A large and lively Sephardic community once lived in Thessaloniki, Greece.
Most contemporary Sephardic Jews hail from Turkey, North Africa and the Middle East, places that were largely unscathed by the Holocaust. However, there were once thriving Sephardic communities in Greece, Italy, the Balkans, and Romania, which were almost completely decimated by the Nazis and their local collaborators.
Cities like Thessaloniki (once referred to in Ladino as La Madre de Israel, “Mother of Israel), were bereft of their Jewish denizens, with few survivors left to carry on their rich traditions.
Read: Jewish Salonica Today
8. Persians, Yemenites, and Others Are Not Sephardim
A Yemenite Jew blows shofar (circa 1930s).
People rarely fit neatly inside the boxes we try to squeeze them into, and many cultures that are mistakenly (and conveniently) placed under the rubric of Sepharad are actually not Sephardic at all. Some examples are the Yemenite Jews, whose unique Jewish tradition is even more ancient and did not come by way of Spain; Persian Jews, who speak Judeo-Farsi and trace their lineage to the Babylonian exiles; indigenous Italian and Greek Jewish communities, whose culture lies somewhere between Ashkenaz and Sephard with plenty of unique elements; as well as the Mustarabim, Jews native to Arabic lands, who were were overshadowed by and merged into the Sephardic majority.
9. Rabbi Yosef Caro Is the Final Sephardic Arbiter of Jewish Law
The first page of the Shulchan Aruch, printed in Venice during the lifetime of the author.
In the 16th century, Rabbi Yosef Caro, who was born in Toledo shortly before the expulsion, composed the Code of Jewish Law (Shulchan Aruch), in which he summarized and drew conclusions from the teachings of Maimonides, Rabbi Isaac Alfasi (Rif), and Rabbi Asher ben Yehiel (Rosh) in one highly-readable work.
While Ashkanazim often follow the rulings and insights inserted into the text by the Polish Rabbi Moshe Isserles, Sephardim are more inclined to act according to the rulings of Rabbi Yosef Caro.
10. Sephardim Have a Unique Form of Hebrew Cursive
Modern Hebrew generally appears in two forms: block and cursive. While contemporary cursive is similar to the script used for generations among Ashkanazim, it would have been illegible to Sephardim who favored an older form of Hebrew cursive that looks much more like what is now known as Rashi Script.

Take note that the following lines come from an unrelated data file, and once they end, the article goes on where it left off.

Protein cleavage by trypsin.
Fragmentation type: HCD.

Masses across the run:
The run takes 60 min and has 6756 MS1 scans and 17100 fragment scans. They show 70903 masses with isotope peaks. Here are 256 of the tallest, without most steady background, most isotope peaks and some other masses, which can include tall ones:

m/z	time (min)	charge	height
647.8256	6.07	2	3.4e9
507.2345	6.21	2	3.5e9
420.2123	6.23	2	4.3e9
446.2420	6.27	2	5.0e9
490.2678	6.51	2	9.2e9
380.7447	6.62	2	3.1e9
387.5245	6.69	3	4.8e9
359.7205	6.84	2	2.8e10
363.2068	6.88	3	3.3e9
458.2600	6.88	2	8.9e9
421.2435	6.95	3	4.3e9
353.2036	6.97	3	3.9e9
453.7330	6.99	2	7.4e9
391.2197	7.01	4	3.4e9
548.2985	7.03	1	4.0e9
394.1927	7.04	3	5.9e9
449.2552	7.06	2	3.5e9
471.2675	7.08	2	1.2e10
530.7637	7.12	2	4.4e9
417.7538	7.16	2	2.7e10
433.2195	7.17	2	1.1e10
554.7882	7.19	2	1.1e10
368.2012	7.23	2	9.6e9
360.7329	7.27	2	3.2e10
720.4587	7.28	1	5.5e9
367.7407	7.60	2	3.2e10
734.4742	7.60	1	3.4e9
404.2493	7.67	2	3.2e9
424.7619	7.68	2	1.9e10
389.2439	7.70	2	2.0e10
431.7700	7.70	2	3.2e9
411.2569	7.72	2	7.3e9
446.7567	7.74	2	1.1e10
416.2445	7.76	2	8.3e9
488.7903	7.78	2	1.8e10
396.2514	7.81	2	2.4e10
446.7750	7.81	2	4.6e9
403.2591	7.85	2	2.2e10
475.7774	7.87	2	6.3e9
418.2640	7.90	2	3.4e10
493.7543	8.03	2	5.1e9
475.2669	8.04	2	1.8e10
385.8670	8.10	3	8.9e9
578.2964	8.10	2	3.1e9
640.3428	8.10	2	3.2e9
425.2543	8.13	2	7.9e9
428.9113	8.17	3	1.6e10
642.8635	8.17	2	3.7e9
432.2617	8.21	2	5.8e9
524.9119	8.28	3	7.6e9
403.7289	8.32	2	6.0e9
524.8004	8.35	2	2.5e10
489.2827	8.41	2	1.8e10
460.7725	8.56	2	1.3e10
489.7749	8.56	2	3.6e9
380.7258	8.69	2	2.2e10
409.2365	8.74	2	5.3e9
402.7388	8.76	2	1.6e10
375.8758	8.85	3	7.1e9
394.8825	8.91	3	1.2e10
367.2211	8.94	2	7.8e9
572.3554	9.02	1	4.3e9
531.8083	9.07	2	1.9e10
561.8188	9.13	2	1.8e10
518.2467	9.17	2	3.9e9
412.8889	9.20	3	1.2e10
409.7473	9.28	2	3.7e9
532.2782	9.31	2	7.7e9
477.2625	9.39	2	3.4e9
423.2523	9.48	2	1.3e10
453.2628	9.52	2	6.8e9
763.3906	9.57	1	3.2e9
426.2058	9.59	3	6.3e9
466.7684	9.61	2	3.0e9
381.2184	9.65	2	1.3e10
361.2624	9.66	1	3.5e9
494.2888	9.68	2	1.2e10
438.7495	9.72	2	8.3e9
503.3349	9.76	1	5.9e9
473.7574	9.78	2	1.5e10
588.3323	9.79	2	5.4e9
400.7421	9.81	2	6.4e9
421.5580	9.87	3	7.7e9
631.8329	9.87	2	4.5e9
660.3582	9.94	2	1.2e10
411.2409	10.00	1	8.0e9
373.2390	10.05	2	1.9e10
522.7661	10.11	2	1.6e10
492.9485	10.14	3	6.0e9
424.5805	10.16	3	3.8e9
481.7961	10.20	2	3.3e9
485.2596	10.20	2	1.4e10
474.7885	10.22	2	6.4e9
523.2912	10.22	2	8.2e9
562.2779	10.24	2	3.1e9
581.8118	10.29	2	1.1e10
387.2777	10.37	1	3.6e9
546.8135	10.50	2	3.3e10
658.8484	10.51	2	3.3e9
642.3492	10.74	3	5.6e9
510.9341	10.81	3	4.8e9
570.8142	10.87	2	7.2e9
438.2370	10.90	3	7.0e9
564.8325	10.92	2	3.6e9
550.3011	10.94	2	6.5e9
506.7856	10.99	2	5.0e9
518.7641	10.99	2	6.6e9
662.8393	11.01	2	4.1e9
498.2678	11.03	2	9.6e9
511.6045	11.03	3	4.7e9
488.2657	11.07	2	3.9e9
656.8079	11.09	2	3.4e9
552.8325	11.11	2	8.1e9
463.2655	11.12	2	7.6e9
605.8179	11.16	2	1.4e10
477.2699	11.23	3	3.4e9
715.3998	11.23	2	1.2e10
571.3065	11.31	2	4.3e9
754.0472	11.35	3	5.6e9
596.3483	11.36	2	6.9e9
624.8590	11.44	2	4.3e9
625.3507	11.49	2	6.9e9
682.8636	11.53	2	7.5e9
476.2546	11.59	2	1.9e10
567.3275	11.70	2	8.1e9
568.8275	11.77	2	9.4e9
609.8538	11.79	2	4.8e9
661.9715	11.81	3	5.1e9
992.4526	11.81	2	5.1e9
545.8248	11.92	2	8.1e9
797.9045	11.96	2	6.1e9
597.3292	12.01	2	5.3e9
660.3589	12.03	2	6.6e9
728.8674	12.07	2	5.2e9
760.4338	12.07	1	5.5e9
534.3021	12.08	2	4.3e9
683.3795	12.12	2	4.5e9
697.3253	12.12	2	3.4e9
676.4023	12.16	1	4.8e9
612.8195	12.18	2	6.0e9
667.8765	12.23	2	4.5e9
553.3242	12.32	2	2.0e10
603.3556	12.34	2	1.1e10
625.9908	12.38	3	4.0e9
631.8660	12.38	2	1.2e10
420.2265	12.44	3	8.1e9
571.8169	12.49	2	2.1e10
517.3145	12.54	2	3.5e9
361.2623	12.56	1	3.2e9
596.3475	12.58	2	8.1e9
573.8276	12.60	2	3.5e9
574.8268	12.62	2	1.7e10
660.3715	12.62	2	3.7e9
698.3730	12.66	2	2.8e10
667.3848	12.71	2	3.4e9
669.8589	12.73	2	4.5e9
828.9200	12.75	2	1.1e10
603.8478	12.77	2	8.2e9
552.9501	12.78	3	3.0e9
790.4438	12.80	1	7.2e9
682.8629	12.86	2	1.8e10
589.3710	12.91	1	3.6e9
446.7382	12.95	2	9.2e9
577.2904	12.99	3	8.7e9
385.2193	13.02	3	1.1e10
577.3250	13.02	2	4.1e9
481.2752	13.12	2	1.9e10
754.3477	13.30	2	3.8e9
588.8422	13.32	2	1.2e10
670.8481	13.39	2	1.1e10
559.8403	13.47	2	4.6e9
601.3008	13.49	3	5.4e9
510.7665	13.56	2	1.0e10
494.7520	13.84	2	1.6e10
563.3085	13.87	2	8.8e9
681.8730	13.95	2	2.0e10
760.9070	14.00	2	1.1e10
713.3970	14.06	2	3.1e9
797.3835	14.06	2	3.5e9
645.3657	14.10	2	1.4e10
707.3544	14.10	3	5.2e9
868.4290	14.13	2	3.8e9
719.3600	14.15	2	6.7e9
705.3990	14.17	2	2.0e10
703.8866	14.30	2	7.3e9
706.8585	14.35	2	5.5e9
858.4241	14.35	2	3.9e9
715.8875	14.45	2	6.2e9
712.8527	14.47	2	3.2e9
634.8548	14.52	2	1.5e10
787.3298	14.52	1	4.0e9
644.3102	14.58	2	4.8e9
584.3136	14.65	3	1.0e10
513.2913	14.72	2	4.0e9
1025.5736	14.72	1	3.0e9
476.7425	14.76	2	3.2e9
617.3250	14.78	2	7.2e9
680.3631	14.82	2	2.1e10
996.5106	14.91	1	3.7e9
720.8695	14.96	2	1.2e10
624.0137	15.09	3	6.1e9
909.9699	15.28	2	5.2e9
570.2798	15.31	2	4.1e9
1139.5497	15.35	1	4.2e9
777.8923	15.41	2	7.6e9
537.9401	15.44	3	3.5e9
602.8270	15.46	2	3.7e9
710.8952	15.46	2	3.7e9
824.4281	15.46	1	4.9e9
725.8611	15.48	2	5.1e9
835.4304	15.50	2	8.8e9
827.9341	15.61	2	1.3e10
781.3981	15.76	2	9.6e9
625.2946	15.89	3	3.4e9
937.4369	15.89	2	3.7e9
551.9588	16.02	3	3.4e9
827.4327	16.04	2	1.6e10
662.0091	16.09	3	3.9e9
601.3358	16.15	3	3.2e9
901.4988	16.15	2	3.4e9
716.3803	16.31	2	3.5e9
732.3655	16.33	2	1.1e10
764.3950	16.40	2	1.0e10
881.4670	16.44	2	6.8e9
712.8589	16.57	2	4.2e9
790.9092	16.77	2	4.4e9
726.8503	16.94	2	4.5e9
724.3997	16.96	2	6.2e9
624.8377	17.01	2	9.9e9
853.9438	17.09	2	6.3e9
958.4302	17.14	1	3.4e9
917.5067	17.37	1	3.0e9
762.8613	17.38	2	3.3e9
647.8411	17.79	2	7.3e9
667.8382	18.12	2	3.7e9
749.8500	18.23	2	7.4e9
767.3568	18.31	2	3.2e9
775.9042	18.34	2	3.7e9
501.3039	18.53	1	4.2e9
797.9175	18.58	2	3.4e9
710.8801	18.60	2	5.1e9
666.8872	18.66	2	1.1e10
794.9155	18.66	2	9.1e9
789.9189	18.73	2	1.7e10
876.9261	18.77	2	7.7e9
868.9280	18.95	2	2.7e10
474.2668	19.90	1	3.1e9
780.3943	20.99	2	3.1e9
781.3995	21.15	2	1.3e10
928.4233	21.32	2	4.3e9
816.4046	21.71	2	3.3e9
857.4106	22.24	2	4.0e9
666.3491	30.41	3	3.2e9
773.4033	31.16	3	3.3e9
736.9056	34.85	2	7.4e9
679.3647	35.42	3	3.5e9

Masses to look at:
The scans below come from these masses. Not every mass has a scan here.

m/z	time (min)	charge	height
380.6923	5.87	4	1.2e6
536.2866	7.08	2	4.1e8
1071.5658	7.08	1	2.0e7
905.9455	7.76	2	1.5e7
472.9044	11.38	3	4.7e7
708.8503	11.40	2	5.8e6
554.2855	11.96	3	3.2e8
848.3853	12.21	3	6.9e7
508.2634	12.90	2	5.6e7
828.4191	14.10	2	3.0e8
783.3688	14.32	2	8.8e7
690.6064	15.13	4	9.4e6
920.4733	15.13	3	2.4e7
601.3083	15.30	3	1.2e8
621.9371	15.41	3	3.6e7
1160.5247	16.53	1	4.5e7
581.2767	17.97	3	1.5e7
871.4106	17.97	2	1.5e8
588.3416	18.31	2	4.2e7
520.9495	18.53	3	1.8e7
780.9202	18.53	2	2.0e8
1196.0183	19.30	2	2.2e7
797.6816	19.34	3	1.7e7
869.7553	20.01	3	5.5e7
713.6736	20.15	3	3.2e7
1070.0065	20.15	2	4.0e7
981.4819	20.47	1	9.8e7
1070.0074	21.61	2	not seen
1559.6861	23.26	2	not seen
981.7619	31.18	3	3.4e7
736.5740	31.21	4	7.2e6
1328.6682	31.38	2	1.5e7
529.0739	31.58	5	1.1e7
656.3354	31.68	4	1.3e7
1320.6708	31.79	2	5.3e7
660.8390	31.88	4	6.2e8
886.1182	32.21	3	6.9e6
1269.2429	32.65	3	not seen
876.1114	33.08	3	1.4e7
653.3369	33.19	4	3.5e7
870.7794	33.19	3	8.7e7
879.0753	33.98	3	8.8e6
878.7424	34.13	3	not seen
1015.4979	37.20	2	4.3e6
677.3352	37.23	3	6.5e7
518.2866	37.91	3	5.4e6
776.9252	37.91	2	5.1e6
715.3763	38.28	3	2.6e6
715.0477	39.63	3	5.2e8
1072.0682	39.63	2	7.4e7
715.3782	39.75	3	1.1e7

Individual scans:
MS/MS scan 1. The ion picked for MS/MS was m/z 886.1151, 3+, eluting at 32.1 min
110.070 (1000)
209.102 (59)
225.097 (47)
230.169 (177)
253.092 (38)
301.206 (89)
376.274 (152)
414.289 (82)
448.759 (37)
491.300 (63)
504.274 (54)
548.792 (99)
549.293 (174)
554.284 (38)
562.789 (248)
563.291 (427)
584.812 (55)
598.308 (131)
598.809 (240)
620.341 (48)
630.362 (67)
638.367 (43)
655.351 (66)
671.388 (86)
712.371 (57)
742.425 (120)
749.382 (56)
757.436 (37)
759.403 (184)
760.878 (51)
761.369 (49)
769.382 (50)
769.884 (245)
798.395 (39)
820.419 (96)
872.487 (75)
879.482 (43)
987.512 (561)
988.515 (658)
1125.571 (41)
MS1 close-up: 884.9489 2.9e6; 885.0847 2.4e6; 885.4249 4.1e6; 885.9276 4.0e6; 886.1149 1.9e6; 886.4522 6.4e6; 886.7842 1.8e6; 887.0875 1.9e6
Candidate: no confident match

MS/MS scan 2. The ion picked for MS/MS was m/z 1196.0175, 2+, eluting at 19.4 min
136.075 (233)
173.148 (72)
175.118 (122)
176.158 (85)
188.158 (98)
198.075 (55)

11. Approximately Half of Israel’s Jews Are Sephardim
In the first years after the declaration of the State of Israel, Jews poured in from the Muslim lands where they had lived for generations, having suddenly found themselves unwelcomed by their erstwhile neighbors.
In those years, they often faced discrimination and had a hard time integrating into a society where many of the bureaucratic and political leaders were filled by Ashkanazim. In recent decades, many of those old rifts have faded, and Israel’s Sephardim have risen in prominence.
12. Sephardic Family Names Are Often Hundreds of Years Old
With notable exceptions, most Ashkenazi family names are only about 200 years old. Many Sephardim, on the other hand, have held onto their surnames for much longer than that. Thus, it is not uncommon for Sephardim to have names such as Toledano (“from Toledo”), Cardozo, and others that can be traced back to Spain.
13. Sephardim Call Their Rabbis Chacham
Rabbi Jacob Saul Dwek, Chacham Bashi of Aleppo, Syria, 1908.
Many Sephardic communities use the word chacham to refer to a rabbi. At its zenith, the Ottoman Empire encompassed large segments of the Sephardic world. As such, the chief rabbis of various major Sephardic population centers were known as chacham bashi (bashi is the Turkish word for “head”). In addition to providing spiritual and social guidance, the Chacham Bashi had legal standing as the representative of his community in governmental affairs.
14. Sephardic Pronunciation Is More Nuanced Than Modern Hebrew